Power comes from three AA batteries – the battery compartment is accessed through an Allen bolt-secured hatch on the bottom of the stem. If lithium-ion batteries are used, riders can expect a claimed run time of 12 hours (!) per charge when in High mode. Up to 21 hours are possible on Low, and over 50 can be managed in Flashing mode. Alkaline batteries can also be used, although their performance won’t be as good.

The whole unit reportedly weighs 420 grams. By way of comparison, a fairly typical rough n’ ready conventional stem, the RaceFace Ride XC, tips the scales at about 175 grams – but it doesn't have a built-in light.

While Sweeney and Voshell are planning to sell the StemLite as an aftermarket accessory, they’re also hoping that some bicycle manufacturers will start including it on bikes as original equipment. It’s an intriguing idea, although it might complicate matters for riders who find their new bike’s stem to be the wrong size – hopefully there are plans for models in other lengths and rises.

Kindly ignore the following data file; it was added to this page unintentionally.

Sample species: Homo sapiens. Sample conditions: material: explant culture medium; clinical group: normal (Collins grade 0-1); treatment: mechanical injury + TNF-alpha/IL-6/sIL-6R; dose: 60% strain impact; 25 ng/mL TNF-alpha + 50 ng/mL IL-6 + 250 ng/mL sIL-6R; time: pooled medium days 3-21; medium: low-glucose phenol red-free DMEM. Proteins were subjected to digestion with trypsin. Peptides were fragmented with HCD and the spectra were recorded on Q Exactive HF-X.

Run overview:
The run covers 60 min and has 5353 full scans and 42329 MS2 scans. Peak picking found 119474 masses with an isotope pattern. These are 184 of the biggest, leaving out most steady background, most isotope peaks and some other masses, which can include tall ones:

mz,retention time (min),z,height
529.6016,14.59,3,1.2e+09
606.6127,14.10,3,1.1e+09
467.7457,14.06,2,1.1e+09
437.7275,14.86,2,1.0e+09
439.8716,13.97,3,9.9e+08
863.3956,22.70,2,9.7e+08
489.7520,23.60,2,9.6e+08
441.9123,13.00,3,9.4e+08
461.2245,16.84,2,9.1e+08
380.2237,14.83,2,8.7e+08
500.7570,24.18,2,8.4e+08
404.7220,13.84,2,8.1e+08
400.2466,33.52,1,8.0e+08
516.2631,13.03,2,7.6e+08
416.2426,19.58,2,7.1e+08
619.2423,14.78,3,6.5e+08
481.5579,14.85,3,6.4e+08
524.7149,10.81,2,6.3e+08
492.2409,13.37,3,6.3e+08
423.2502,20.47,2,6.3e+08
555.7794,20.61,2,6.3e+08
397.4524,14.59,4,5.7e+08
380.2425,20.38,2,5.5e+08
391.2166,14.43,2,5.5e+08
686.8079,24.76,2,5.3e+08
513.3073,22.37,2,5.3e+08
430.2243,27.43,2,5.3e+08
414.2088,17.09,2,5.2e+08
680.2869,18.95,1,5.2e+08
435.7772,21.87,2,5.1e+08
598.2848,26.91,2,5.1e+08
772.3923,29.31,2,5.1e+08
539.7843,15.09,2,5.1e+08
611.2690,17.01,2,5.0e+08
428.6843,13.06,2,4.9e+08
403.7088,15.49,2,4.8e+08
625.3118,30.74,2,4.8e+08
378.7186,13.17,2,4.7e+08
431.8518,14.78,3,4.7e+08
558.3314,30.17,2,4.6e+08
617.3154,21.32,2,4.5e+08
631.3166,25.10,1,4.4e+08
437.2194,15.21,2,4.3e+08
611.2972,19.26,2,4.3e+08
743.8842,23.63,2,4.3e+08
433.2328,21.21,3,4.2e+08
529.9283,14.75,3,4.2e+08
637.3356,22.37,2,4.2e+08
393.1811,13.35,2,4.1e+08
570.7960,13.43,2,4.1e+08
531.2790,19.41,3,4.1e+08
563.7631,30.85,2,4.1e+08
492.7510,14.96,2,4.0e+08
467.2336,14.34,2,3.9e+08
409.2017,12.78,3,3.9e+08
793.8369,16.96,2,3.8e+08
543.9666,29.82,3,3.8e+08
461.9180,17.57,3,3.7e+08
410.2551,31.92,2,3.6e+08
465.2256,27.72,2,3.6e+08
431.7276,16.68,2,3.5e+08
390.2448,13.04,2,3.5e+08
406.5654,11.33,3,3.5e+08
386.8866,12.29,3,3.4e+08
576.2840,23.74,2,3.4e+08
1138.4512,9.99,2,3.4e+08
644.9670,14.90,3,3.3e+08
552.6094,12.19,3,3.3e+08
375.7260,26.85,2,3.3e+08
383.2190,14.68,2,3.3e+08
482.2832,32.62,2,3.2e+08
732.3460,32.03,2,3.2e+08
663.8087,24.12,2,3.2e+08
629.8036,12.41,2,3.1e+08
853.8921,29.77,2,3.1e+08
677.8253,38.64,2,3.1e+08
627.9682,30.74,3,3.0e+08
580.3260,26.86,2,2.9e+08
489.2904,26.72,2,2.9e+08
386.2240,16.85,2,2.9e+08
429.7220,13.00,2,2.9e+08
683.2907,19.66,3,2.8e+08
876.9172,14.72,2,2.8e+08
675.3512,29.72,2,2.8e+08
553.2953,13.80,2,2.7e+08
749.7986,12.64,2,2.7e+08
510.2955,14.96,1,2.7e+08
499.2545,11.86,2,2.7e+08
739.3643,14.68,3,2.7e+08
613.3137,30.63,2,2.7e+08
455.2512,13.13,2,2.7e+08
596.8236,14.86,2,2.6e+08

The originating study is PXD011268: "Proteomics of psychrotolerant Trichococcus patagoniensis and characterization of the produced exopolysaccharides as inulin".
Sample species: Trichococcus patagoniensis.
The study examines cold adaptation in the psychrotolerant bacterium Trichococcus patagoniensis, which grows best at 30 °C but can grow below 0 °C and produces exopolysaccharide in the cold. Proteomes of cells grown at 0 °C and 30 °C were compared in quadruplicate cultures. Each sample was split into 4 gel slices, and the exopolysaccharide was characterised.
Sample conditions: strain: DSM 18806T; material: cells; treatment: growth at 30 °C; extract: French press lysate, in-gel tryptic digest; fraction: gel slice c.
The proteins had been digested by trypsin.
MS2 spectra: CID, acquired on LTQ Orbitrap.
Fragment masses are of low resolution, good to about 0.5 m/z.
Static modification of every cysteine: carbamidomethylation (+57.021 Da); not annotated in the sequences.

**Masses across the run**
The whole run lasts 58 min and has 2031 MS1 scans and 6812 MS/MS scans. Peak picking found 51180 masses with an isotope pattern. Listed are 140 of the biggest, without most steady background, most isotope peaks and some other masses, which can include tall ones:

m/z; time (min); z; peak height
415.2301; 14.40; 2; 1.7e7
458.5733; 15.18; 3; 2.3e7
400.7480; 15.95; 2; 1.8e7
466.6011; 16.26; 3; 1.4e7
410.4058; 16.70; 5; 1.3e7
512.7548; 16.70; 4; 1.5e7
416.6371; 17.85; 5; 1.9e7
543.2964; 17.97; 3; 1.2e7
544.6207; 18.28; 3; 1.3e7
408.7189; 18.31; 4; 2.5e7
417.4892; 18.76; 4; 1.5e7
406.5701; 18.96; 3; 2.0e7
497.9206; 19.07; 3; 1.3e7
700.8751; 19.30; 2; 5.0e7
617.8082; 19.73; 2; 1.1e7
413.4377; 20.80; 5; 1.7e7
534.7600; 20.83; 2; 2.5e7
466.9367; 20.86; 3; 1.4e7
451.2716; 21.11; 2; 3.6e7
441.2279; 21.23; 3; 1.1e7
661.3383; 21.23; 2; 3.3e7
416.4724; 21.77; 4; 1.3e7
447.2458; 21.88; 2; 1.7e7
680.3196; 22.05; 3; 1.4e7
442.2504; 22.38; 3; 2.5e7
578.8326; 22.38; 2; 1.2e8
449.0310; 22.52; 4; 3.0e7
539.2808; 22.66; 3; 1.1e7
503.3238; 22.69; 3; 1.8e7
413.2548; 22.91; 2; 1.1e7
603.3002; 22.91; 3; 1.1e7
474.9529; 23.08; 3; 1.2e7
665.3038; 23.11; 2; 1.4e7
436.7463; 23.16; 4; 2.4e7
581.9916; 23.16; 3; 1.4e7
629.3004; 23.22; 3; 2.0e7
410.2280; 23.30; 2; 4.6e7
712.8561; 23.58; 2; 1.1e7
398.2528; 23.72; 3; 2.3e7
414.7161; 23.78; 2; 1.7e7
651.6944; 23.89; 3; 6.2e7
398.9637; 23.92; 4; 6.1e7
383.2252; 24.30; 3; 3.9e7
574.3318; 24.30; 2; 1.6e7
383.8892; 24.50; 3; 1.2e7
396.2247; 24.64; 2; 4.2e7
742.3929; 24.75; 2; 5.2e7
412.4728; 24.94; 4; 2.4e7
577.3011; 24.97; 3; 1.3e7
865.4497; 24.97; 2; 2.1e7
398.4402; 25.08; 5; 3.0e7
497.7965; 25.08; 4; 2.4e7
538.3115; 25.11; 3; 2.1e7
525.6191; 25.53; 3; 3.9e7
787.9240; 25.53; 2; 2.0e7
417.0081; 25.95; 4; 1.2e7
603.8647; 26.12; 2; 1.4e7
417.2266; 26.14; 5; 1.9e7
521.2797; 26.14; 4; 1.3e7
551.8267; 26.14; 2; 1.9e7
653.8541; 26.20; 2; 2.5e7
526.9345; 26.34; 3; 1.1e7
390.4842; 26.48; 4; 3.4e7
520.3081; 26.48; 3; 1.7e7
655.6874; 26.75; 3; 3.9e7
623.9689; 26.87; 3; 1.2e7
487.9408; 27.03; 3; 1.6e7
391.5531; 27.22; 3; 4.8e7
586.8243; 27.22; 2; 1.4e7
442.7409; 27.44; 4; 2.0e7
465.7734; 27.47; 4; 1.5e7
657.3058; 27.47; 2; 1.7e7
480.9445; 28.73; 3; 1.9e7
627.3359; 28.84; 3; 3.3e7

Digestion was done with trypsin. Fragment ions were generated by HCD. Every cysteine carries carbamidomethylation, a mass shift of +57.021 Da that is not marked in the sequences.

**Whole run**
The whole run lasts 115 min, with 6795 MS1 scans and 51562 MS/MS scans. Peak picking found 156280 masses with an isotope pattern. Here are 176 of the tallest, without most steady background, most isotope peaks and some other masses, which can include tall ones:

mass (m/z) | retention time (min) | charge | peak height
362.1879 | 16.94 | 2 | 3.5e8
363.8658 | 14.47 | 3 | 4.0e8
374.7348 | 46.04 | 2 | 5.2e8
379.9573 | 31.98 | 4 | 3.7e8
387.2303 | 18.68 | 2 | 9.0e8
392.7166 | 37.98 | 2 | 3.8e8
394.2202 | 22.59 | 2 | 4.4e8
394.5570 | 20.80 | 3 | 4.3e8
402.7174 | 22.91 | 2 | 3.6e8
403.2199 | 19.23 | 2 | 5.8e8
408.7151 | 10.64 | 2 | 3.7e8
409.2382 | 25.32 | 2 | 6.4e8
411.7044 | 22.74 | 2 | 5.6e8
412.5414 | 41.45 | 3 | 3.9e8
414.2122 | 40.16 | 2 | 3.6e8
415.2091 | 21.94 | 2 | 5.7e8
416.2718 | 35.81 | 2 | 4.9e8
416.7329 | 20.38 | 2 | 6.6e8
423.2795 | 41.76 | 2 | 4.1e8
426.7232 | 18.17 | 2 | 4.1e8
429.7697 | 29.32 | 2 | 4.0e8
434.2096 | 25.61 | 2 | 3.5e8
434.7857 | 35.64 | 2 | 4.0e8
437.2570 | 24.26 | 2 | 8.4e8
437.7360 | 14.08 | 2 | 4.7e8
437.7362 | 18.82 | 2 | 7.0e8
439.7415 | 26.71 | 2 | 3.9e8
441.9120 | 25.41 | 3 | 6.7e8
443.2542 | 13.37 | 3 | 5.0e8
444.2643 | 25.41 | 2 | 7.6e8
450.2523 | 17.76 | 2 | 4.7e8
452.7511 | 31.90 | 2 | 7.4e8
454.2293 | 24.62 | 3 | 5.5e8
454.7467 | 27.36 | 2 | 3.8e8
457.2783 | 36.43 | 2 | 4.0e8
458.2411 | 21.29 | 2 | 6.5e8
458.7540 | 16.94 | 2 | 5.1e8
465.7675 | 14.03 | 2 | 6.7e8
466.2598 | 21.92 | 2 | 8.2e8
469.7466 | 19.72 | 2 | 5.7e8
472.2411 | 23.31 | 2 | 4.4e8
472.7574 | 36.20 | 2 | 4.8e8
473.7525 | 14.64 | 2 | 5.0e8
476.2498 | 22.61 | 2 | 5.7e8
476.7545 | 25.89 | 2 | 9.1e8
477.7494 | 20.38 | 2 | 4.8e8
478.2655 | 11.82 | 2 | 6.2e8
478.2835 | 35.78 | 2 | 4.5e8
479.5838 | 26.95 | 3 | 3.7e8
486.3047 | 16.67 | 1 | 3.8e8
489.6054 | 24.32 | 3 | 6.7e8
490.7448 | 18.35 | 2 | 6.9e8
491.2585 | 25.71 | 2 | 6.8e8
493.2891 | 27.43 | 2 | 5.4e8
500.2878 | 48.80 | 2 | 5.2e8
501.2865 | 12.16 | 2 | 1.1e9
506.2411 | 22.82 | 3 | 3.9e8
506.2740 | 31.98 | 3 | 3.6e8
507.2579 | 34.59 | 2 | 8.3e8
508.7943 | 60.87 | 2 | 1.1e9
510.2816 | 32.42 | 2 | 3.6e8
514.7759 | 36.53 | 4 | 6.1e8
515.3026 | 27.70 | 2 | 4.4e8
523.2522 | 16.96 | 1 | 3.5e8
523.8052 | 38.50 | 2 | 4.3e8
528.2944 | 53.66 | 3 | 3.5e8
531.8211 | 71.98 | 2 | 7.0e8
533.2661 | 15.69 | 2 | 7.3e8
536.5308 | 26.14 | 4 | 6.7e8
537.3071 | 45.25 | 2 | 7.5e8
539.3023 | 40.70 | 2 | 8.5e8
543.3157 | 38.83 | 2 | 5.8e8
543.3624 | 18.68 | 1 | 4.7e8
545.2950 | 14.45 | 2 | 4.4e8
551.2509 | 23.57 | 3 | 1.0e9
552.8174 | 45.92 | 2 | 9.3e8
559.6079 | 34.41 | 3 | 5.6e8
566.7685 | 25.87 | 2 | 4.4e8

The two entrepreneurs are currently raising productions funds for their product, on Kickstarter. A pledge of of US$60 will get you a StemLite of your own, when and if they’re ready to go – the projected retail price is $70. The current model is intended more for mountain bikes and commuters, with a sleeker, lighter model in the works for road bikes.

While not built right into an existing component of the bike, other “always-attached” lights include the Blink/Steady, the Defender, and the Sparse.

More information is available in the pitch video below.

Source: Kickstarter

About the Author
Ben Coxworth An experienced freelance writer, videographer and television producer, Ben's interest in all forms of innovation is particularly fanatical when it comes to human-powered transportation, film-making gear, environmentally-friendly technologies and anything that's designed to go underwater. He lives in Edmonton, Alberta, where he spends a lot of time going over the handlebars of his mountain bike, hanging out in off-leash parks, and wishing the Pacific Ocean wasn't so far away.   All articles by Ben Coxworth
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5 Comments